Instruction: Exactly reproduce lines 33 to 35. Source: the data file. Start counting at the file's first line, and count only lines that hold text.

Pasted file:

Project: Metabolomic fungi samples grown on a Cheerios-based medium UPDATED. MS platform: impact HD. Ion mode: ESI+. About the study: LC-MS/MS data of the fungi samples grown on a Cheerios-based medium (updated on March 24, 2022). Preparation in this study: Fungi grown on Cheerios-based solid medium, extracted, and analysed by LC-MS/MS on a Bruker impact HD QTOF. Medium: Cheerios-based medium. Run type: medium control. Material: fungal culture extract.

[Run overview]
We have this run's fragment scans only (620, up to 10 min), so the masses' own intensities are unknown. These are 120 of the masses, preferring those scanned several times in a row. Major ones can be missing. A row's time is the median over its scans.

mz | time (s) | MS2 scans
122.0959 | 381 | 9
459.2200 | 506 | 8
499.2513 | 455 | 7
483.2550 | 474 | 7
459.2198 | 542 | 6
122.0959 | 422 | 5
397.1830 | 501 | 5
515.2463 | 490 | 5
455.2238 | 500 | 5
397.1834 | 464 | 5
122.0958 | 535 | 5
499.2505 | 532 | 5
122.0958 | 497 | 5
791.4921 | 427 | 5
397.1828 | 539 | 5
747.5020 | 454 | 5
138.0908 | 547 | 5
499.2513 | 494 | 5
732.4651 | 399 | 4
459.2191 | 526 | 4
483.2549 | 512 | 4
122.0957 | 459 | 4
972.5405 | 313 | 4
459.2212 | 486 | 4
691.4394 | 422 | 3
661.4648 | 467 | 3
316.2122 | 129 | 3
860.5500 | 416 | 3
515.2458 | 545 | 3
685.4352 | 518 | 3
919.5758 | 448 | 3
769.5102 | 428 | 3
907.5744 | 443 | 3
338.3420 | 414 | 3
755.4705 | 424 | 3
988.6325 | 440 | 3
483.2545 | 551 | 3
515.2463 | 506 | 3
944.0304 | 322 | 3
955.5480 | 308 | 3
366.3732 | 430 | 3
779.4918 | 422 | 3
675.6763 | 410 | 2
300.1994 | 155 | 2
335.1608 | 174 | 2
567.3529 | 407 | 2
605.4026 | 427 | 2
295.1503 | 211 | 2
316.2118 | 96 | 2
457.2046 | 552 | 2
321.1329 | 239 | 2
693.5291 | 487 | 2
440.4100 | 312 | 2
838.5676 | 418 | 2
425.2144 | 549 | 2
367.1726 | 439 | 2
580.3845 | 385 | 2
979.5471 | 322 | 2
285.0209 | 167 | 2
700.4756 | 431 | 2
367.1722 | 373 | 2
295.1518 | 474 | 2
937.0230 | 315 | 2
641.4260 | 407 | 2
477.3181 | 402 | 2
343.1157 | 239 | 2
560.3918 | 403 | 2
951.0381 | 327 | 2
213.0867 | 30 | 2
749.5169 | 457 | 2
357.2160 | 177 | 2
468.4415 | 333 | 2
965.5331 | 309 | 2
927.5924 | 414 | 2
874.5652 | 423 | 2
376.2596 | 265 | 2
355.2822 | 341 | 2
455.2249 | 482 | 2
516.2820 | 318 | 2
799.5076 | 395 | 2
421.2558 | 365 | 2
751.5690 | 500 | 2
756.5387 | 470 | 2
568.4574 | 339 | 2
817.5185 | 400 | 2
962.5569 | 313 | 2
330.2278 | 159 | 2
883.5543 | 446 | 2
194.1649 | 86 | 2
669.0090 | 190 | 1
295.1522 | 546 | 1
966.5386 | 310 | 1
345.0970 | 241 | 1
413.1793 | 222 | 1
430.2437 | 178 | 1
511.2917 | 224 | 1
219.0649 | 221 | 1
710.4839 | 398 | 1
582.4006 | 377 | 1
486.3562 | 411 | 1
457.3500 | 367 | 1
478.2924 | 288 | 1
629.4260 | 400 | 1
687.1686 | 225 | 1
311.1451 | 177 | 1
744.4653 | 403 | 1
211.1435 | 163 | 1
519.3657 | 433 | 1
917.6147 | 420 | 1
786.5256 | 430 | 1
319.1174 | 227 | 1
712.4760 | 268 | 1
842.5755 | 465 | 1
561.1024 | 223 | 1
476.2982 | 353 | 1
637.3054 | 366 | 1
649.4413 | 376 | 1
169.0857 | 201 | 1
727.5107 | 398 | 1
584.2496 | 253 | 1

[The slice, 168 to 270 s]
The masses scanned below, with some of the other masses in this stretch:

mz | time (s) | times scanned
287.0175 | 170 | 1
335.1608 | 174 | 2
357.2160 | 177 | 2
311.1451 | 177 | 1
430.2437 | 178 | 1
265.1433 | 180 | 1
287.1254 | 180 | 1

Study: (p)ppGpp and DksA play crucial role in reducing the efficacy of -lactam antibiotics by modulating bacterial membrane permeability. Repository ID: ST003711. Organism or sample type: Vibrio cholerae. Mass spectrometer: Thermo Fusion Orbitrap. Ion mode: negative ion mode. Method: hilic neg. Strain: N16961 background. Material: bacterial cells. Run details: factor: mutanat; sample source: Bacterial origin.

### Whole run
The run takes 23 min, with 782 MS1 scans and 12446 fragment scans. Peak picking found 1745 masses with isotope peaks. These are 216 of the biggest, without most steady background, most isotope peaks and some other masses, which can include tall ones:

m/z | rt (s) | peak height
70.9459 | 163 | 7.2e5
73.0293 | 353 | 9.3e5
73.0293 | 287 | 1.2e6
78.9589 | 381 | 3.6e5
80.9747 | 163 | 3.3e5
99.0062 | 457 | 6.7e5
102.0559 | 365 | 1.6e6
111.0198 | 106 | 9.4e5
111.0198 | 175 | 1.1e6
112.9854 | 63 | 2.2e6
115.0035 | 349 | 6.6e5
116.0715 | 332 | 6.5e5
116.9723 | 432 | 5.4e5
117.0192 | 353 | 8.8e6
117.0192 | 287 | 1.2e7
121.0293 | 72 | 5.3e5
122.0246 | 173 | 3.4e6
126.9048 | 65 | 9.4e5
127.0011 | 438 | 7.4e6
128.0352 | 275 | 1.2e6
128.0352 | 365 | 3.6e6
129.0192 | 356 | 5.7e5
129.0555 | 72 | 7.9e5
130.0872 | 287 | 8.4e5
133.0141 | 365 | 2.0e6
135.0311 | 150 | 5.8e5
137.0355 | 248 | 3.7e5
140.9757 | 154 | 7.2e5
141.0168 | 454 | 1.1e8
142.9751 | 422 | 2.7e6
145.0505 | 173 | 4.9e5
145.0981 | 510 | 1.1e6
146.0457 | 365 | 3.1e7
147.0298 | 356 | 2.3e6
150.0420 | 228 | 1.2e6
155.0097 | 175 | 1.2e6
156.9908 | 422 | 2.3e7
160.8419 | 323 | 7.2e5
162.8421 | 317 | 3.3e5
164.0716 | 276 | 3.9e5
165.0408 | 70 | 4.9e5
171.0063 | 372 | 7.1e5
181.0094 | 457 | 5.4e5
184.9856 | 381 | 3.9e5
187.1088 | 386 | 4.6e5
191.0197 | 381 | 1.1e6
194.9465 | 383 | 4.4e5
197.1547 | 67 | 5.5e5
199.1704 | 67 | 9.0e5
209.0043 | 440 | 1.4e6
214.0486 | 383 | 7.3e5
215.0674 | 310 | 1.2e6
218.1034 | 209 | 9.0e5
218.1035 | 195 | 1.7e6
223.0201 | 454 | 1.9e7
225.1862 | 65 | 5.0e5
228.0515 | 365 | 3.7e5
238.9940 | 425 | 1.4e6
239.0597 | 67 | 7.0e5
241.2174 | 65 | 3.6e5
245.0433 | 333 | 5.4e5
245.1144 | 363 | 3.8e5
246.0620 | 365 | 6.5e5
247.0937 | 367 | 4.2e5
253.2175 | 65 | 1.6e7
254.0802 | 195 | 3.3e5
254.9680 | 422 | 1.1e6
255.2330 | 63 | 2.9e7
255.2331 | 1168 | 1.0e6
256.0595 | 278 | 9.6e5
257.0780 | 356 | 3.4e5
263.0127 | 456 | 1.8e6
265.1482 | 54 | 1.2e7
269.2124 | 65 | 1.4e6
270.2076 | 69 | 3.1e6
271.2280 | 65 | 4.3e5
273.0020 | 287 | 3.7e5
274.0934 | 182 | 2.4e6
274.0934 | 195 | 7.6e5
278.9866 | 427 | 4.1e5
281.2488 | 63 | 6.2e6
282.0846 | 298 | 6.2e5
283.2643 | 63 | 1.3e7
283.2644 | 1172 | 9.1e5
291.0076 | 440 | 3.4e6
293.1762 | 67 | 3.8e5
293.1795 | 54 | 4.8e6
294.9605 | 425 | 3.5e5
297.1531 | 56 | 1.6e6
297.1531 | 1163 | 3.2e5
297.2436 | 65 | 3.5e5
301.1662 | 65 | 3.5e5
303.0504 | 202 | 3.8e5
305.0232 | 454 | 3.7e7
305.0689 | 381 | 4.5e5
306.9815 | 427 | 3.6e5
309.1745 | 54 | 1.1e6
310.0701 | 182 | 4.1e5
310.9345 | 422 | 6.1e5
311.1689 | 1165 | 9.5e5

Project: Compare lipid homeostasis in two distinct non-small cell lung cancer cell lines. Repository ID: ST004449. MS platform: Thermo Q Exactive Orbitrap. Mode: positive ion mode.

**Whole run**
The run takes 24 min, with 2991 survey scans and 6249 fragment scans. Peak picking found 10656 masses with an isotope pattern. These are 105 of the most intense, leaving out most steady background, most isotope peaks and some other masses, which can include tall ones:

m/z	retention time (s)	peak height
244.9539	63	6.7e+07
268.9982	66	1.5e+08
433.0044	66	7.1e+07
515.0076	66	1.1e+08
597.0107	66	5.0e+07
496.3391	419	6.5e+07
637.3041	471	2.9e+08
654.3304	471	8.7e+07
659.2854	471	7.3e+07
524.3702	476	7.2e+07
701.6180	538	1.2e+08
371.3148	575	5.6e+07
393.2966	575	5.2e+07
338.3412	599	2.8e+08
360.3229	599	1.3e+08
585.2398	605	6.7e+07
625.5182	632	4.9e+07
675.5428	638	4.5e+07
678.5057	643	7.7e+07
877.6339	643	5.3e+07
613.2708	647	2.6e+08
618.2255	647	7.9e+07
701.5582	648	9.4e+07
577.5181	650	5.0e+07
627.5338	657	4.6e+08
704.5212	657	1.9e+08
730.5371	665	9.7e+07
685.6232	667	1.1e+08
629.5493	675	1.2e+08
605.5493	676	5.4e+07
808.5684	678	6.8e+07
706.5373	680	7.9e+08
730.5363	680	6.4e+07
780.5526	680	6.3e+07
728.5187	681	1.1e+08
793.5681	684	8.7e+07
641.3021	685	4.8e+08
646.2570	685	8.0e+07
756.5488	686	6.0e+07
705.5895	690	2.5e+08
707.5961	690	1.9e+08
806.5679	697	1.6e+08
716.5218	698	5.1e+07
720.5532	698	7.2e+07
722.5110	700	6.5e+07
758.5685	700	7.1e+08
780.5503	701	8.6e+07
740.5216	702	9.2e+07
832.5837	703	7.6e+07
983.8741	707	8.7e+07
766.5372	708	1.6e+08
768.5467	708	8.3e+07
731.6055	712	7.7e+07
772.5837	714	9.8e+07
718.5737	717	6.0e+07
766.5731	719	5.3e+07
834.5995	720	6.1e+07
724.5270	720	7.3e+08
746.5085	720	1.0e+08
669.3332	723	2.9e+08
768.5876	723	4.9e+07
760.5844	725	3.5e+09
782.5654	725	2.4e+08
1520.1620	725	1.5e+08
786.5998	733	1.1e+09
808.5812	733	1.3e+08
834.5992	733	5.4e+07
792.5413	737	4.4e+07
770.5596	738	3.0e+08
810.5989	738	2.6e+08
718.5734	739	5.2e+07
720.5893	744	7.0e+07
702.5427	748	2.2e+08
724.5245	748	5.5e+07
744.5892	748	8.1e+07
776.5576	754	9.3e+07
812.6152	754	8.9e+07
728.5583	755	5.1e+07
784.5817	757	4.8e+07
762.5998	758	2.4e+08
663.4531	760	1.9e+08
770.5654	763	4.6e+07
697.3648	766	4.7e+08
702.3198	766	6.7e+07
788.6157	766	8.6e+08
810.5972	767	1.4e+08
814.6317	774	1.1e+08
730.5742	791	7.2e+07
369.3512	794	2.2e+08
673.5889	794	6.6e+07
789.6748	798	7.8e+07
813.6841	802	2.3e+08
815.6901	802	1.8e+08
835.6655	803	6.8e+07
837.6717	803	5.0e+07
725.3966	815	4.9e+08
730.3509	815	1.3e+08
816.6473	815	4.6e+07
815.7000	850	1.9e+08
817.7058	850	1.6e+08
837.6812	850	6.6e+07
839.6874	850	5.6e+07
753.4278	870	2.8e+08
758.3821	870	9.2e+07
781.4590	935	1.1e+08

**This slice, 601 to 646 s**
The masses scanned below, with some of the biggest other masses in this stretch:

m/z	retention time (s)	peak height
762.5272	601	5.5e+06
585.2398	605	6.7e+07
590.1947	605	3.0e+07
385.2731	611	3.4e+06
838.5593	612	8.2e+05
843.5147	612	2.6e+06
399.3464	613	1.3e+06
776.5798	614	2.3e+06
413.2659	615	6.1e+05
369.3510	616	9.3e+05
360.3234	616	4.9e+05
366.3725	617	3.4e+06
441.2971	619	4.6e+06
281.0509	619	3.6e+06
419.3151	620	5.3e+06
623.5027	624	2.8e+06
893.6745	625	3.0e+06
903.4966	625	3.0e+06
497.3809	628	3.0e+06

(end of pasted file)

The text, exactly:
515.2458 | 545 | 3
685.4352 | 518 | 3
919.5758 | 448 | 3